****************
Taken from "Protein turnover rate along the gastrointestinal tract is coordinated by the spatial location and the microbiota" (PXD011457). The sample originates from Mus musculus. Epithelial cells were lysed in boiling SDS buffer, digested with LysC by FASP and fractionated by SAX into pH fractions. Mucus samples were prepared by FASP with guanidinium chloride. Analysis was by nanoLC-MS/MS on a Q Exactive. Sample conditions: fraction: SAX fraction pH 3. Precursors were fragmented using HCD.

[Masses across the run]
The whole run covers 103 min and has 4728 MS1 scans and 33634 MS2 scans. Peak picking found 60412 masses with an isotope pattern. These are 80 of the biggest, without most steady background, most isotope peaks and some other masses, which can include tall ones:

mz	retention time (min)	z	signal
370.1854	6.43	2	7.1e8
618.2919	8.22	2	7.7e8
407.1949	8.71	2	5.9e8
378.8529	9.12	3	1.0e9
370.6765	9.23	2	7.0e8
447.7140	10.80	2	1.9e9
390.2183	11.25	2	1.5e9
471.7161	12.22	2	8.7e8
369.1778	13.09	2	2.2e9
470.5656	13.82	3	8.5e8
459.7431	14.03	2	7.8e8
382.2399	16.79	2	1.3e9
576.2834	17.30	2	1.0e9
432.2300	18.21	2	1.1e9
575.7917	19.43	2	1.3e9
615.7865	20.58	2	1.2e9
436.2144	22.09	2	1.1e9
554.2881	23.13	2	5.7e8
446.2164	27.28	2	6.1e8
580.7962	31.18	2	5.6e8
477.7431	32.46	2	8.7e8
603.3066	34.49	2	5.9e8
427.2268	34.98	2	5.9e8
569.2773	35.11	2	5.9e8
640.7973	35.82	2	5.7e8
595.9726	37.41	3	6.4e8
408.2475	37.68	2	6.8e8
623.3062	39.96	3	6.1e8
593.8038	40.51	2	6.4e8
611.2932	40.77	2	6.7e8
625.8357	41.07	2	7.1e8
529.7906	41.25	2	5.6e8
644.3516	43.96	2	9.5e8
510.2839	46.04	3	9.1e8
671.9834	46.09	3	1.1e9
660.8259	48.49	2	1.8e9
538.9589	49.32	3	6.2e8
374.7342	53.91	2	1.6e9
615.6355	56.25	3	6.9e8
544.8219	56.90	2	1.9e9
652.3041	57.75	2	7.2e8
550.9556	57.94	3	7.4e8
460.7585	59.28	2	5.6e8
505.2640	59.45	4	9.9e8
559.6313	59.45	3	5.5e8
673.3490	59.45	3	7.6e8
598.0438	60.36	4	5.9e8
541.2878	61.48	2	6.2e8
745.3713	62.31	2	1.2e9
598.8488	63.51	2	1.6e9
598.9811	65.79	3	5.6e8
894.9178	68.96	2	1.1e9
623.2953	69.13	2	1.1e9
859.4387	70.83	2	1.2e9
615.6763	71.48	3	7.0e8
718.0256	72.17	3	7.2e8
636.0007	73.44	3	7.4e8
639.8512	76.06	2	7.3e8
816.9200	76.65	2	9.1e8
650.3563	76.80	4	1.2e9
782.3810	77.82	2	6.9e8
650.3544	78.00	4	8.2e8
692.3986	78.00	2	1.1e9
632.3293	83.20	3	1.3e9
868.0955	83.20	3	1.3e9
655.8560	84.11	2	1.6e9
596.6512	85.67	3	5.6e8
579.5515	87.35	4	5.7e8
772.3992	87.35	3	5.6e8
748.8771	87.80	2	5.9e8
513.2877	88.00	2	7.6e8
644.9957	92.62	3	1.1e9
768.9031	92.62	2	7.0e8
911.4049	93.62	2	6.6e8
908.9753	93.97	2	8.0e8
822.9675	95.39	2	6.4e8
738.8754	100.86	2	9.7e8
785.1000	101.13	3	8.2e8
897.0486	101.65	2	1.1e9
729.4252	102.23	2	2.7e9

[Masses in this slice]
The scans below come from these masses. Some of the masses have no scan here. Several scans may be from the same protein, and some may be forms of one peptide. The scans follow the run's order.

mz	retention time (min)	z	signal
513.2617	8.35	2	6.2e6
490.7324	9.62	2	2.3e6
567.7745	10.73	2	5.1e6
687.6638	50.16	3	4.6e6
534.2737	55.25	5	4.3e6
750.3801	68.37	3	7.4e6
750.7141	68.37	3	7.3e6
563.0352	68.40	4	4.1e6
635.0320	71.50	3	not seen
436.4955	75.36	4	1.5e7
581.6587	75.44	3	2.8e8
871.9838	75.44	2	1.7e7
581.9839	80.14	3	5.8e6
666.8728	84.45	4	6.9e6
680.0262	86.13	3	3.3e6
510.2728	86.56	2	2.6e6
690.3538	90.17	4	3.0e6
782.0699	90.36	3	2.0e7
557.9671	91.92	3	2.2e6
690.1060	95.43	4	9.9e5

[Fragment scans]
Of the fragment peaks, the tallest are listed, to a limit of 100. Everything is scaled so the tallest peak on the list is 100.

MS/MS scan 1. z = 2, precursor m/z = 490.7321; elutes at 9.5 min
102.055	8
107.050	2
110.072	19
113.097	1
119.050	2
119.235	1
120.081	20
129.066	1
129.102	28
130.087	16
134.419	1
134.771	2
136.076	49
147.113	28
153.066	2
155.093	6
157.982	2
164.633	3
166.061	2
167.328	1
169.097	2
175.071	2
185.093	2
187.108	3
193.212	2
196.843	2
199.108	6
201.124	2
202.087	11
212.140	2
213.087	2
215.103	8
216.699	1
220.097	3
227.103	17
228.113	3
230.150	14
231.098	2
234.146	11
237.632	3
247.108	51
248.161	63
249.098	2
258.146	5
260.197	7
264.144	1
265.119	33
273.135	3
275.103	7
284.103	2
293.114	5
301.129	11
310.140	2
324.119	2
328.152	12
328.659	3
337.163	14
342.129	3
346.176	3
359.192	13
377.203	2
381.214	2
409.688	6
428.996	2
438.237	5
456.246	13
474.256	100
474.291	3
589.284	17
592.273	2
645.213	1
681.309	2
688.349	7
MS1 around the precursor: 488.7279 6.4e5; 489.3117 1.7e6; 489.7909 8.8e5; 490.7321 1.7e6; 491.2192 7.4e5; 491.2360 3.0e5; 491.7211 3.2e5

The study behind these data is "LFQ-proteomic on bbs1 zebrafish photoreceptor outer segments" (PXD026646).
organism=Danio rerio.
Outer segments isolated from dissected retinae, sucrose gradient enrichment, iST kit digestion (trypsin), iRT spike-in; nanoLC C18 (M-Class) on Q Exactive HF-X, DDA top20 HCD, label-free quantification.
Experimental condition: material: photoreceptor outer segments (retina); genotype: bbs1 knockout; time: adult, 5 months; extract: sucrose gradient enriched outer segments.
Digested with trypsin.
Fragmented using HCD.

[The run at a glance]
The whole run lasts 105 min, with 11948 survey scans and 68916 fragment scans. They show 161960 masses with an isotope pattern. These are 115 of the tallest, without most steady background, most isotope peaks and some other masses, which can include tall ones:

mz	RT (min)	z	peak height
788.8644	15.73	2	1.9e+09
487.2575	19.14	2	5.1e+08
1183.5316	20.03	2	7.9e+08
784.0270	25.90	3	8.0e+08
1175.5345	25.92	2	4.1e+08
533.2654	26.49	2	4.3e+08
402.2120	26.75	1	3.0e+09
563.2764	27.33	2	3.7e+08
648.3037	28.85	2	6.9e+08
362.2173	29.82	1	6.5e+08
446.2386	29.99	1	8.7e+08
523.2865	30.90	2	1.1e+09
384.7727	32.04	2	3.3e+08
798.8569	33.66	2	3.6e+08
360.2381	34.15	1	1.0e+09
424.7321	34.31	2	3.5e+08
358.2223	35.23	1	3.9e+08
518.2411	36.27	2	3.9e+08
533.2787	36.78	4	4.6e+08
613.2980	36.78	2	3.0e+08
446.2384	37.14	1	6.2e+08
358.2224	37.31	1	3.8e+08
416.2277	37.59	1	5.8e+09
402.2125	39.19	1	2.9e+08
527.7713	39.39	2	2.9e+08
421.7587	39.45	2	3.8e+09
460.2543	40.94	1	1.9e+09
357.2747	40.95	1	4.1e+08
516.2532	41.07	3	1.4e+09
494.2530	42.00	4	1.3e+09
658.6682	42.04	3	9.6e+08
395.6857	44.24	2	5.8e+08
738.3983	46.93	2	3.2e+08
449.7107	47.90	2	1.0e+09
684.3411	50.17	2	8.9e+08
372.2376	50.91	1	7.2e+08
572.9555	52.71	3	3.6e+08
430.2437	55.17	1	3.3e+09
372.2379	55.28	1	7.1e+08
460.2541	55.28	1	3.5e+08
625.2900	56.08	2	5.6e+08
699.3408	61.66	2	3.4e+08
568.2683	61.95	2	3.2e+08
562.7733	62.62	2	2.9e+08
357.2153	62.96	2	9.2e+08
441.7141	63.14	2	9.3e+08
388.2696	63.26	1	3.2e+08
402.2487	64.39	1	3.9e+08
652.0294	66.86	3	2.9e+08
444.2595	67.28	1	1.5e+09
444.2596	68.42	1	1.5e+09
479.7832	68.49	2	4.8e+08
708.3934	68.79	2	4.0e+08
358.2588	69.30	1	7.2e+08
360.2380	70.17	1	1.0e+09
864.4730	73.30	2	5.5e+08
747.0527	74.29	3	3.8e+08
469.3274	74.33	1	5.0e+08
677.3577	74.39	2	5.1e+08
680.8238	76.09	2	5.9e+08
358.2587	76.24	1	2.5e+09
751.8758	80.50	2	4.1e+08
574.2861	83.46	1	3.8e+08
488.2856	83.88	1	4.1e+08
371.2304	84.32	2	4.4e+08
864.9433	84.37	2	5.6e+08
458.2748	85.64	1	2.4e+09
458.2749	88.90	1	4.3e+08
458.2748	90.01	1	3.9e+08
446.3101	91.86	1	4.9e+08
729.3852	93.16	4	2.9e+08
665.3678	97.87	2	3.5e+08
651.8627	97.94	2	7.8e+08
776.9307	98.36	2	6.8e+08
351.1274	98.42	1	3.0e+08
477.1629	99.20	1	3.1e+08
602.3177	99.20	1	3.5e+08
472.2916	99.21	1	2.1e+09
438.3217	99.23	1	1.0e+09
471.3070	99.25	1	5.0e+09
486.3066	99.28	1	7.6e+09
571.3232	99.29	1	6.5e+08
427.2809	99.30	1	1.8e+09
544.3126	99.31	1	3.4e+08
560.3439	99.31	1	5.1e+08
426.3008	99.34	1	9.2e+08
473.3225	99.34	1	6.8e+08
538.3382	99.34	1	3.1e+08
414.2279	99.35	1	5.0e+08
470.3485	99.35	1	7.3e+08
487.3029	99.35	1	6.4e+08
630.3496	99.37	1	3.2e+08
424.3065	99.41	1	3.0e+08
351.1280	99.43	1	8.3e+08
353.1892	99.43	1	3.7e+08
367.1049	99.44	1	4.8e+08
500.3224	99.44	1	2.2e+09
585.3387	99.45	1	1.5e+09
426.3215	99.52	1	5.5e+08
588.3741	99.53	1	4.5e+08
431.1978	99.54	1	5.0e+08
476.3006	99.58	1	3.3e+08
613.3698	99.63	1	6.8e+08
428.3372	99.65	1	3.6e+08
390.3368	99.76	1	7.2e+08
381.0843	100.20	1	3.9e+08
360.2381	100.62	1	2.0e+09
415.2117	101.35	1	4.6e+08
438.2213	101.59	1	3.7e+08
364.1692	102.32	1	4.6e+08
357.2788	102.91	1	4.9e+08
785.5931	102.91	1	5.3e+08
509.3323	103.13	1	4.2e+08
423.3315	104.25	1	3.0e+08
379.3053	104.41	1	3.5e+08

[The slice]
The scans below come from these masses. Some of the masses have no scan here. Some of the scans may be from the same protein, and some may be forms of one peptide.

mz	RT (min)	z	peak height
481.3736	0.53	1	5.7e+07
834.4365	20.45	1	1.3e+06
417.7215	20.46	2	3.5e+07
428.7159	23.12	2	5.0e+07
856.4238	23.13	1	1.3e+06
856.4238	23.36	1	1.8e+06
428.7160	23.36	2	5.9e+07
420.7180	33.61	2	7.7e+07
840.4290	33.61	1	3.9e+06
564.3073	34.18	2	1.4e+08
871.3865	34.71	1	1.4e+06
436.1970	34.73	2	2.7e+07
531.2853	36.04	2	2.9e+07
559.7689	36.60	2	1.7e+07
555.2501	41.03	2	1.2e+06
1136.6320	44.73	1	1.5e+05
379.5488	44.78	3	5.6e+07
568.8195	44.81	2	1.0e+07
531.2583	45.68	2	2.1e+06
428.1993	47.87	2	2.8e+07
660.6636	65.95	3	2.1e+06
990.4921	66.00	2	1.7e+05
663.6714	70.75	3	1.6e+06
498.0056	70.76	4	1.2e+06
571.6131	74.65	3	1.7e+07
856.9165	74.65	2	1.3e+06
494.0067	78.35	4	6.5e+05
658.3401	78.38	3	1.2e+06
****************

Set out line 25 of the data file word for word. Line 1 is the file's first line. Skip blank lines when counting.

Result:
477.7431	32.46	2	8.7e8